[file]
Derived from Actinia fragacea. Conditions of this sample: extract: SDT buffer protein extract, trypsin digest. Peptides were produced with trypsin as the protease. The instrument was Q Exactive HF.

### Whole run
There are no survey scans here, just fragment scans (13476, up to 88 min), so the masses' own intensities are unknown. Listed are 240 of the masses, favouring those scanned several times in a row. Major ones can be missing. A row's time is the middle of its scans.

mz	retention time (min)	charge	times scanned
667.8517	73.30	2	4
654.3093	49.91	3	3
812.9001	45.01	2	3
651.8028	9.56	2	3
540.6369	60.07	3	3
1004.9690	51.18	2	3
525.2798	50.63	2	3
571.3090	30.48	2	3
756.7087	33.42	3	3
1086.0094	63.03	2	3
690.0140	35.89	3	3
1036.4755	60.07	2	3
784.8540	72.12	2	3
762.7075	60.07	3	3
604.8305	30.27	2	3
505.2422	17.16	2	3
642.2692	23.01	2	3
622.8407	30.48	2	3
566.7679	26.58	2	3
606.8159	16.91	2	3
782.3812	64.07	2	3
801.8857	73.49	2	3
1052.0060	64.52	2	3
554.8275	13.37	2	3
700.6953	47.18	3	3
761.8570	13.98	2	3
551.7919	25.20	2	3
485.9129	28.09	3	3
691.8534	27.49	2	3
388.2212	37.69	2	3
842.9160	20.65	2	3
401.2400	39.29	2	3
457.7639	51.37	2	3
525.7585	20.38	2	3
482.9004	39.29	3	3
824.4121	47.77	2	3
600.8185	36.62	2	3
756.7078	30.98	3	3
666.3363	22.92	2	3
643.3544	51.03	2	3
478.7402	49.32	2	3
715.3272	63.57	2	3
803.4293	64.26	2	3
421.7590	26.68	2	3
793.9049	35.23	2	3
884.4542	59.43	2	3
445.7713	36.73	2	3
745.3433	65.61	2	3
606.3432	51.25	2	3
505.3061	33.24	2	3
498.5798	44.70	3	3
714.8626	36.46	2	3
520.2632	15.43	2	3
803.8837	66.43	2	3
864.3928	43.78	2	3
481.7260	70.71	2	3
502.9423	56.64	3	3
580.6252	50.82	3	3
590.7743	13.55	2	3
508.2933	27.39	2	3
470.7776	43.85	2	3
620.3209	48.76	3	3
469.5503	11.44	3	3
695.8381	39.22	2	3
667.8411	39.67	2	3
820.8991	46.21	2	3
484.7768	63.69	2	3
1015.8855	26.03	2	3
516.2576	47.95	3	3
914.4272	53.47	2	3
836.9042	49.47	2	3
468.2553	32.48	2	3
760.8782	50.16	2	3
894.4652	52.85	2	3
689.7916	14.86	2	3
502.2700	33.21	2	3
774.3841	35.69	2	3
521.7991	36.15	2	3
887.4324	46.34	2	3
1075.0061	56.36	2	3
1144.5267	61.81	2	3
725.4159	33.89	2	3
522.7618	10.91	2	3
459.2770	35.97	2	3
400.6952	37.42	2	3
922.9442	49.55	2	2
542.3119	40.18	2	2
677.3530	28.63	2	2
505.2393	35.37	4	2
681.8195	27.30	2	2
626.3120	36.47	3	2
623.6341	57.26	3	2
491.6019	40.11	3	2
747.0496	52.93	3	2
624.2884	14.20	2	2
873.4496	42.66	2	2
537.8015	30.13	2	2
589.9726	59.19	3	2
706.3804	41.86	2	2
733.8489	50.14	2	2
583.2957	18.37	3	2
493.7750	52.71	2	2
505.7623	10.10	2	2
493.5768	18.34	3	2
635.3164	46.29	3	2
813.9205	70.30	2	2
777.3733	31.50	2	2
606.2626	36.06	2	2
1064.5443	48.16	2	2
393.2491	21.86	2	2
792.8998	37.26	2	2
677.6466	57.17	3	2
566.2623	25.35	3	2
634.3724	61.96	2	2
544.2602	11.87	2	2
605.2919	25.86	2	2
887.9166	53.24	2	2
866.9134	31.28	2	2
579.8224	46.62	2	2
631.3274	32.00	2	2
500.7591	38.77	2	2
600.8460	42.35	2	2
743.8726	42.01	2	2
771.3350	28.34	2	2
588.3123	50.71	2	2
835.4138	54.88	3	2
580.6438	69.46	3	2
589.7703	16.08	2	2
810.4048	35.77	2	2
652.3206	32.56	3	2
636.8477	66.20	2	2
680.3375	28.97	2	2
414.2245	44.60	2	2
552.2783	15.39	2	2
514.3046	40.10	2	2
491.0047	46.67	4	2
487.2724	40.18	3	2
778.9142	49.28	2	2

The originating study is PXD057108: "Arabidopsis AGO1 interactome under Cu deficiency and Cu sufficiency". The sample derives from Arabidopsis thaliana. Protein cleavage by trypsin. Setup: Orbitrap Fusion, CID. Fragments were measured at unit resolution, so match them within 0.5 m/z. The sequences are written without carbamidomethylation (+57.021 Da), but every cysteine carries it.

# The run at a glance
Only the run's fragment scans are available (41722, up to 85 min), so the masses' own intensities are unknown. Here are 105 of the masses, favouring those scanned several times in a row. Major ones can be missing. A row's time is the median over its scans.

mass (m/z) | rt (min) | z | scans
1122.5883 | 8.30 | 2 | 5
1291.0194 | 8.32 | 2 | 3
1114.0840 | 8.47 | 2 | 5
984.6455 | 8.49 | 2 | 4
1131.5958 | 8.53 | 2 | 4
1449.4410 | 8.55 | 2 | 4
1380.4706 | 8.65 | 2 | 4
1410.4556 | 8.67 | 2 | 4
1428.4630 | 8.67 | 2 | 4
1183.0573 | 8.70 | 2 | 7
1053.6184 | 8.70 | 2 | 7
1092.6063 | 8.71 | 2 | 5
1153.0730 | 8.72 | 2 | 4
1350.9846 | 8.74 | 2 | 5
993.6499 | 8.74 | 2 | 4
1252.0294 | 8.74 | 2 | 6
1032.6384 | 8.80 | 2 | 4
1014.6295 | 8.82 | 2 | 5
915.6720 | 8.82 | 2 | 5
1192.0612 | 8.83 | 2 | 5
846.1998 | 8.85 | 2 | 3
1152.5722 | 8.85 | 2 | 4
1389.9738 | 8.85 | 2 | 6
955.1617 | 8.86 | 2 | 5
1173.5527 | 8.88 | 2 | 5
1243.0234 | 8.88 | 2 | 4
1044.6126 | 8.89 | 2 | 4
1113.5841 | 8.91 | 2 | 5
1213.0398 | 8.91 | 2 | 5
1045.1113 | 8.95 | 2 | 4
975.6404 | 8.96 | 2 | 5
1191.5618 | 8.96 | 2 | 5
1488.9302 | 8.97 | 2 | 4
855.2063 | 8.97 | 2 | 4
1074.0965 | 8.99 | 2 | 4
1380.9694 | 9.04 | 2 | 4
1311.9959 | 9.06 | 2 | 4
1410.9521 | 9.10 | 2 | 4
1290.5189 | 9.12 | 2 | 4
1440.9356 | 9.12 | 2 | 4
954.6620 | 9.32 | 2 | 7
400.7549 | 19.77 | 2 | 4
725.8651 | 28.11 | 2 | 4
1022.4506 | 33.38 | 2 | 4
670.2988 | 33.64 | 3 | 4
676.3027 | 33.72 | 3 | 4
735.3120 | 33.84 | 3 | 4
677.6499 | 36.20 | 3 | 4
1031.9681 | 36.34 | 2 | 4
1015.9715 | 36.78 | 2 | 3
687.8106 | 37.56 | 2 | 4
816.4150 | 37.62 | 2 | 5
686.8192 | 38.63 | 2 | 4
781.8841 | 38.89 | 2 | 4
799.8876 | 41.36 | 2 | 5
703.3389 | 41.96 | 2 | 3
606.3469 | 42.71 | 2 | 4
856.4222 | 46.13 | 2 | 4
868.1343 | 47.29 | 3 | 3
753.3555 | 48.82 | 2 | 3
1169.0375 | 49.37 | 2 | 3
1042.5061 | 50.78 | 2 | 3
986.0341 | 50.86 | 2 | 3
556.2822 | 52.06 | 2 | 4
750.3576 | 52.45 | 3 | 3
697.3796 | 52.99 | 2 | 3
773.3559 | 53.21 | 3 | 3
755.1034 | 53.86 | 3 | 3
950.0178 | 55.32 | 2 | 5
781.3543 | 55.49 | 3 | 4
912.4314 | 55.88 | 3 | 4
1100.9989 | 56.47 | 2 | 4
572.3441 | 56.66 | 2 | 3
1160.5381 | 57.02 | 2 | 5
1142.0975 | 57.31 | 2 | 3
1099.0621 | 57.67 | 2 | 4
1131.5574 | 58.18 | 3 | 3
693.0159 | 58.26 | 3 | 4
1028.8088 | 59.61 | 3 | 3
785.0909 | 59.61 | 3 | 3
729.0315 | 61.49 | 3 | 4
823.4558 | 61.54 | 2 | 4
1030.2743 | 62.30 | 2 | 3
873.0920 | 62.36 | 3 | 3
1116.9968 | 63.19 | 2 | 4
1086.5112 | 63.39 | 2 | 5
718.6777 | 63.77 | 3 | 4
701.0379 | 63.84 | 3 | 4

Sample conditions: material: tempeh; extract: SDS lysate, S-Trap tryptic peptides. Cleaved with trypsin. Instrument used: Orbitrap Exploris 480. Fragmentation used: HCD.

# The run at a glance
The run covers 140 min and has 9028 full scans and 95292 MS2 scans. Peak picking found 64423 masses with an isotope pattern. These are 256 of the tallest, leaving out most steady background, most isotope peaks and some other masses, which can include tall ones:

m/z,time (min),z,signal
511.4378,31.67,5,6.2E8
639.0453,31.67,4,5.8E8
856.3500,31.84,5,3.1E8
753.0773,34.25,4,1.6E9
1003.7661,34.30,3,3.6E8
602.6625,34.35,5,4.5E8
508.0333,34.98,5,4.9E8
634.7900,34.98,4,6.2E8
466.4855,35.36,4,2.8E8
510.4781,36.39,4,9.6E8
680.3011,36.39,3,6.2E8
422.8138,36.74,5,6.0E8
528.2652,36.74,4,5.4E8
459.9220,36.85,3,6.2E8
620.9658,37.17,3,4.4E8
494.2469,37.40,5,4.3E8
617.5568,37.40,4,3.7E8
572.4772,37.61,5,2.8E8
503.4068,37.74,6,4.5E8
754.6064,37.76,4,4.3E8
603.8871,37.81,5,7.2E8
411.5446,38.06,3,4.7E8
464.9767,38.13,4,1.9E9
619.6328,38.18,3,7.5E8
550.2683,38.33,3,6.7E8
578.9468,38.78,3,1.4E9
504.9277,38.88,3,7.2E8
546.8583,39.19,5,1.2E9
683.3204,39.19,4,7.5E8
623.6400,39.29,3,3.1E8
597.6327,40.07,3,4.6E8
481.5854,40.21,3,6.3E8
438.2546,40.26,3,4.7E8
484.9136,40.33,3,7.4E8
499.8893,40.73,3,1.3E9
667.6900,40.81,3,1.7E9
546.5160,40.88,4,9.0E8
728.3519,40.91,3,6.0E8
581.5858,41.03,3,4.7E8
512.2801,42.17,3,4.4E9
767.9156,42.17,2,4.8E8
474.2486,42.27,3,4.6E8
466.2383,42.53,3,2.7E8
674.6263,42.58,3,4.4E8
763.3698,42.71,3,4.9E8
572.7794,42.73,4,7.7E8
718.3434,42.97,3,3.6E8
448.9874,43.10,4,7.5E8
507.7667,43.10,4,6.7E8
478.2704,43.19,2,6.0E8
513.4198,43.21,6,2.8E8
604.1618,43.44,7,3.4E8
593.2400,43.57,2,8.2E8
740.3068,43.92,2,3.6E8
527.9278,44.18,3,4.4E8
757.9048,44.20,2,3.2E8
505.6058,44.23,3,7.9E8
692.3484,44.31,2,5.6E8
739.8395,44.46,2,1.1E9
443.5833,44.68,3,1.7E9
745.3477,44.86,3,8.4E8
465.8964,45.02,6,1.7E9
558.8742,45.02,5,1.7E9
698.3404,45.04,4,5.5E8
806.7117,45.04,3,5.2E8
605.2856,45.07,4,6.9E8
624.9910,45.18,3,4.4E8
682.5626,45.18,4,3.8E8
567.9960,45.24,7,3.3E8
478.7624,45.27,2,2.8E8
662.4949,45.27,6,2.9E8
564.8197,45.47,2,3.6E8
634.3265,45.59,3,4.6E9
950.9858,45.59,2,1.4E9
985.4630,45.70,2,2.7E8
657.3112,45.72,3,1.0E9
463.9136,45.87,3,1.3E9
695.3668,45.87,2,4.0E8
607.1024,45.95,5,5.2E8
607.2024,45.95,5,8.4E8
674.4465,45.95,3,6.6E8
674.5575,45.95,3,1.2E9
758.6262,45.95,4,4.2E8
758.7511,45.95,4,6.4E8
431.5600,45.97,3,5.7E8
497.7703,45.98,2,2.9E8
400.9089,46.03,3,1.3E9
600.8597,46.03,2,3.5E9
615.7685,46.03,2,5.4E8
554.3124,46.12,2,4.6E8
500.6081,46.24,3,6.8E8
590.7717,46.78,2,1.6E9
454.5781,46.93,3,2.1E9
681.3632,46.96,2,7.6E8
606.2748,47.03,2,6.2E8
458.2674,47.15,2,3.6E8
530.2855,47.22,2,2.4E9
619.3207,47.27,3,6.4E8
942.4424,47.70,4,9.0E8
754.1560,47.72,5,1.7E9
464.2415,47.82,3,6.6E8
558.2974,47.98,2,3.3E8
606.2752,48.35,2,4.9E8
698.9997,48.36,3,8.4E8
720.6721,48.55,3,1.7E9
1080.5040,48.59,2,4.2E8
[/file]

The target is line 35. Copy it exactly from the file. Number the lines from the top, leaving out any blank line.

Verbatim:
842.9160	20.65	2	3